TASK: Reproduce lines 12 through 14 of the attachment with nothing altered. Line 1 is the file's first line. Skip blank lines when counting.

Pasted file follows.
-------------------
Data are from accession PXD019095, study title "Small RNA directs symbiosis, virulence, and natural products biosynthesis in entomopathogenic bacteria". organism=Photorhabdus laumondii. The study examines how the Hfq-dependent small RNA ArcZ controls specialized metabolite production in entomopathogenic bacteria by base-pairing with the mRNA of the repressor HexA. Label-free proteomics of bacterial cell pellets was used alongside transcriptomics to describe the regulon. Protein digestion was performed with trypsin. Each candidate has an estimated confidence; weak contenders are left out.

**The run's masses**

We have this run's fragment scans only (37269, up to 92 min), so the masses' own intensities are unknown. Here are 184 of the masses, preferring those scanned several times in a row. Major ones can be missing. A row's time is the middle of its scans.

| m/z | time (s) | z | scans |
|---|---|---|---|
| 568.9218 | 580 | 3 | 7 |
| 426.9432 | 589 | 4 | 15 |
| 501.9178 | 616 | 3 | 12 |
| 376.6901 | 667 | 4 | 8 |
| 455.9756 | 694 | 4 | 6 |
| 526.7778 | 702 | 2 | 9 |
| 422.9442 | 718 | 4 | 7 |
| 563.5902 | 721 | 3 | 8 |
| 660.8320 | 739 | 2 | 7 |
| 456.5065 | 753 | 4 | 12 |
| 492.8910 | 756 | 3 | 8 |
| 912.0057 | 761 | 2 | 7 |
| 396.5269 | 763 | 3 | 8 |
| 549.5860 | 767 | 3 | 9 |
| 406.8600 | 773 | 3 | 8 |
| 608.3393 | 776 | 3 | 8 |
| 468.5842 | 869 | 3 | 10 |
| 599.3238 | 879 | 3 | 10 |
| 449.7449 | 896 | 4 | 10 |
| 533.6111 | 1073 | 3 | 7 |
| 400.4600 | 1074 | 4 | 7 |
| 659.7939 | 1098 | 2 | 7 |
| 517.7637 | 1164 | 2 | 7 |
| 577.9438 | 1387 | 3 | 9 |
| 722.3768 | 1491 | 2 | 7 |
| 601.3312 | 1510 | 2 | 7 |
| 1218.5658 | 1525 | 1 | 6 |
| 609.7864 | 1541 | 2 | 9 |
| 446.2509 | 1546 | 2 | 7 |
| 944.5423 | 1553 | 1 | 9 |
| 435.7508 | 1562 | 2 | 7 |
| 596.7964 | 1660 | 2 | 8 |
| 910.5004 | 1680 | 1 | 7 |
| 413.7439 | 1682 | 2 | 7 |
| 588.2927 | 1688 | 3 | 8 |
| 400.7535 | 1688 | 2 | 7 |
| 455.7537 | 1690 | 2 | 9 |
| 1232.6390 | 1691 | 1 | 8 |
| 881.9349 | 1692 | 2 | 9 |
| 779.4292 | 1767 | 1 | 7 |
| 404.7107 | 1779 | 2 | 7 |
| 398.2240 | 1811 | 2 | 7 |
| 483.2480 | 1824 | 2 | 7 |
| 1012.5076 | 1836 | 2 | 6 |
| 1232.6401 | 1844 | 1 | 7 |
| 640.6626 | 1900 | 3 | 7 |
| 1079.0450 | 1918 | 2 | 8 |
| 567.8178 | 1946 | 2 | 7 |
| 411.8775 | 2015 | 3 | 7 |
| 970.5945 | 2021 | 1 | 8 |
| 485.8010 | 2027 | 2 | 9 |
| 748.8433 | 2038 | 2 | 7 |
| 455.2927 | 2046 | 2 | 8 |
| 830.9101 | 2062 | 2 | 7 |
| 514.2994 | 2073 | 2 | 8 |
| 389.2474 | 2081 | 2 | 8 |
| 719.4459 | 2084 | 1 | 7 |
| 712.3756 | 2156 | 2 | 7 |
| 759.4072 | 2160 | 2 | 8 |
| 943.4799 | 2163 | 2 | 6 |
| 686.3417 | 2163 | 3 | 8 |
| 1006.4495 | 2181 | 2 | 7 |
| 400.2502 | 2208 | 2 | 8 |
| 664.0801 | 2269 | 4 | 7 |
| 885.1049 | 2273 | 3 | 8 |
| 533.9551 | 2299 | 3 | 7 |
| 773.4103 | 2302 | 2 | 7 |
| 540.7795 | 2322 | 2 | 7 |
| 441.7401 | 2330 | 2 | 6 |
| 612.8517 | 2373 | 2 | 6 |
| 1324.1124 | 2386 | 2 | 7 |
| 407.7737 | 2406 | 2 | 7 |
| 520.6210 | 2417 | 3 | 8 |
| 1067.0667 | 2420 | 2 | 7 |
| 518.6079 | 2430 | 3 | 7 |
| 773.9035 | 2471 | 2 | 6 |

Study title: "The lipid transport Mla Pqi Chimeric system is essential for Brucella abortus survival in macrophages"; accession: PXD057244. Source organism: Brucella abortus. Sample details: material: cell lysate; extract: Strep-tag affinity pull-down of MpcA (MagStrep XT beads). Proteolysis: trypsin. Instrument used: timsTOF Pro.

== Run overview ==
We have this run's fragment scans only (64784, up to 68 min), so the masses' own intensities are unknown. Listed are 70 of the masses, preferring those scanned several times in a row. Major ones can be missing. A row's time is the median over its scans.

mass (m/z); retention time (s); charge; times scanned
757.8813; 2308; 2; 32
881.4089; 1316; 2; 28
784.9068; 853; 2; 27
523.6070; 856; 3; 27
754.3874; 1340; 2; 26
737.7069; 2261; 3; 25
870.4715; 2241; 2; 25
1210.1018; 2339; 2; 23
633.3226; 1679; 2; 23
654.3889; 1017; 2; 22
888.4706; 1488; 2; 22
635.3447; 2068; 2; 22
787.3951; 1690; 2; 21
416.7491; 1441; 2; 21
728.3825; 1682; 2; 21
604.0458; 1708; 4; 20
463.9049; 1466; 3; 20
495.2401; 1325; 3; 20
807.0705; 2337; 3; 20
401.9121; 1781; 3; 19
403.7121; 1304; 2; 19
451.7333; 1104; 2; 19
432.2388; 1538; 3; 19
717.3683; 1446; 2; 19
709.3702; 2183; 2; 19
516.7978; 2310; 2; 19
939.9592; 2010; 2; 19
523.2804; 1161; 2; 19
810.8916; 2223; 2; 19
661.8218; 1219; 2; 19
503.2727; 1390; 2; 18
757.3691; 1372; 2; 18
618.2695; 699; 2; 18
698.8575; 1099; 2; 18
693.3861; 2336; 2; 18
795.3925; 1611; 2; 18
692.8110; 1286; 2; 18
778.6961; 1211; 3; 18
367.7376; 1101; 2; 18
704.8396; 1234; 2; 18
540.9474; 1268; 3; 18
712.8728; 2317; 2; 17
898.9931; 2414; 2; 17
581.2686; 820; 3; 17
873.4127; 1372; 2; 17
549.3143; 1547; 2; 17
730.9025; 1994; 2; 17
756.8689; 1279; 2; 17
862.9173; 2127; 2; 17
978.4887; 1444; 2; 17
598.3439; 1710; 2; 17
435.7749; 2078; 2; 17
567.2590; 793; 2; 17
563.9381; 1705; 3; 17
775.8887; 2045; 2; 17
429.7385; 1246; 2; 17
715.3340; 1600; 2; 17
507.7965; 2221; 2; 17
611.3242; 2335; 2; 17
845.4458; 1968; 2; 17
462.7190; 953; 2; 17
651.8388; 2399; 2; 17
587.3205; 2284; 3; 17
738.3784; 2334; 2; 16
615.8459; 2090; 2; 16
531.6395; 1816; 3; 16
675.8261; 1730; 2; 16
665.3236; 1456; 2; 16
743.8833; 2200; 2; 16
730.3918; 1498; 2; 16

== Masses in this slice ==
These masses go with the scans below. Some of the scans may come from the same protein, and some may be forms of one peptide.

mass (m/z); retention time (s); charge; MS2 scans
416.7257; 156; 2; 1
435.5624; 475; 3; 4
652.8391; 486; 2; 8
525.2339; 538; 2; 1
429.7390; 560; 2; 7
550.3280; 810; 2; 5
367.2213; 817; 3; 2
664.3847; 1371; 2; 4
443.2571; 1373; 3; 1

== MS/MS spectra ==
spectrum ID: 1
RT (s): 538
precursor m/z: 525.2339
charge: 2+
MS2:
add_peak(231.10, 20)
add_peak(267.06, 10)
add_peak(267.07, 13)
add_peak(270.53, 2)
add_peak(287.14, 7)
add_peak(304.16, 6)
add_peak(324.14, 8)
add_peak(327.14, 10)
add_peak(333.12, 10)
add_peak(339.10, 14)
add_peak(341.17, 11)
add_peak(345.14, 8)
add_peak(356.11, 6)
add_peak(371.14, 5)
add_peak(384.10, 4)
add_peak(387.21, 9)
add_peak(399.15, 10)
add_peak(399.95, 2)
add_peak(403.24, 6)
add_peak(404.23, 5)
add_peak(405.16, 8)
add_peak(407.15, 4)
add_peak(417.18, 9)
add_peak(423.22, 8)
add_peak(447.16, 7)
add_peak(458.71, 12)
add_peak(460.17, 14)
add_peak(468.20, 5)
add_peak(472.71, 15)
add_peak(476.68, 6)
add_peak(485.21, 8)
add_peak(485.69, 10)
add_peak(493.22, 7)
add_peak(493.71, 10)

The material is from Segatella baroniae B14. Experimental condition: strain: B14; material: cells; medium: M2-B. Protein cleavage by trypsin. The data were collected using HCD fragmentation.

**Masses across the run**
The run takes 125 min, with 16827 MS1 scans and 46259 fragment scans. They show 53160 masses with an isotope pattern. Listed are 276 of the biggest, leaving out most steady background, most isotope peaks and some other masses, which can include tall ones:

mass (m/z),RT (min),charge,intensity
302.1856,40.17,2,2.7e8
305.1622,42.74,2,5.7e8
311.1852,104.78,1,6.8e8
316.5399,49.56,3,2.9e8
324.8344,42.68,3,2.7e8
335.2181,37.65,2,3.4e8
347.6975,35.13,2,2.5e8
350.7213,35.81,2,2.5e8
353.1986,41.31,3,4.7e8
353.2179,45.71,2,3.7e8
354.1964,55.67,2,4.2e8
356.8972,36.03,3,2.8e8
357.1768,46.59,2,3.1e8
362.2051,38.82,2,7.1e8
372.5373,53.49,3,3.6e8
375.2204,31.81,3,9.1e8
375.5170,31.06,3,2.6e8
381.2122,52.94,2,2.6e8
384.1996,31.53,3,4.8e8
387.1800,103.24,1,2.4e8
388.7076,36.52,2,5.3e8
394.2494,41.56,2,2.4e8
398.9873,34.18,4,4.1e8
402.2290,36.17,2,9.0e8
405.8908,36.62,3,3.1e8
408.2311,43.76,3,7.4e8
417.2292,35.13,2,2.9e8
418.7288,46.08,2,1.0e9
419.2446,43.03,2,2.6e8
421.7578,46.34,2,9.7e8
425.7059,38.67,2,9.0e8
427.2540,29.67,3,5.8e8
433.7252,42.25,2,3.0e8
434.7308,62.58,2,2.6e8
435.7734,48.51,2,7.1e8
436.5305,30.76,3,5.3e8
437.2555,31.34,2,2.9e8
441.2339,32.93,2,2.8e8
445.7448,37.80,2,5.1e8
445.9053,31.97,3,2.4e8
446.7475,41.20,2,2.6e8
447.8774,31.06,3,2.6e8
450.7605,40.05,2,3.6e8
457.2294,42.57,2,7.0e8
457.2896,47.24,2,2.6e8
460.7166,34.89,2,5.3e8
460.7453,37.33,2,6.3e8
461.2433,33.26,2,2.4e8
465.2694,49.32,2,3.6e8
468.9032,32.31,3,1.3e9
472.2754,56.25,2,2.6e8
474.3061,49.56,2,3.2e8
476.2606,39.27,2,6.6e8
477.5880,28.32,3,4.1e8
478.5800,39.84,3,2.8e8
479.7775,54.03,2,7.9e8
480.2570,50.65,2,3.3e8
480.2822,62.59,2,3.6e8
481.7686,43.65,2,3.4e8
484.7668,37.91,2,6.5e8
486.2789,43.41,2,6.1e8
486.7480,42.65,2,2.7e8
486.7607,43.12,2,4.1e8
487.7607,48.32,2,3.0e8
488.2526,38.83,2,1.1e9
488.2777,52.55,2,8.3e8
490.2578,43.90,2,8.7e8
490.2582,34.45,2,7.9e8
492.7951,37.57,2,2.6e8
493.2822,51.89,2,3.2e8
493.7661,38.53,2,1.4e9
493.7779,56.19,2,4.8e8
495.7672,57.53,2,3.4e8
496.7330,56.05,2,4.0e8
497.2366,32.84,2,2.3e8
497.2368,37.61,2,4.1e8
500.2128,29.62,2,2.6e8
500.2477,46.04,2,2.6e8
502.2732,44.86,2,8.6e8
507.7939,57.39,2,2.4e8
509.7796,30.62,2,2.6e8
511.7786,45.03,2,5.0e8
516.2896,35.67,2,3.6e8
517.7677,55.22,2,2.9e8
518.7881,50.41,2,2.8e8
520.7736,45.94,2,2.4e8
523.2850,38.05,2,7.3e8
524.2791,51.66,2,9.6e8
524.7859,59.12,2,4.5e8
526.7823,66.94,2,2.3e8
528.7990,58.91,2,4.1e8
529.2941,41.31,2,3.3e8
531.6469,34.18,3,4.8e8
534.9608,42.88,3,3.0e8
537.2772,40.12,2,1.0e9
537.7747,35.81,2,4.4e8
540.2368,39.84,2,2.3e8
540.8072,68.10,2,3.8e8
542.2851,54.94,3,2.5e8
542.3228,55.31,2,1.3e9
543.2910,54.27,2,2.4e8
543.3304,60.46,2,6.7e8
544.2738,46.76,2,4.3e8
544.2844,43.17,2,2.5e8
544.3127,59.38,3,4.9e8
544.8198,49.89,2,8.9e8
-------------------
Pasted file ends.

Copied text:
| 422.9442 | 718 | 4 | 7 |
| 563.5902 | 721 | 3 | 8 |
| 660.8320 | 739 | 2 | 7 |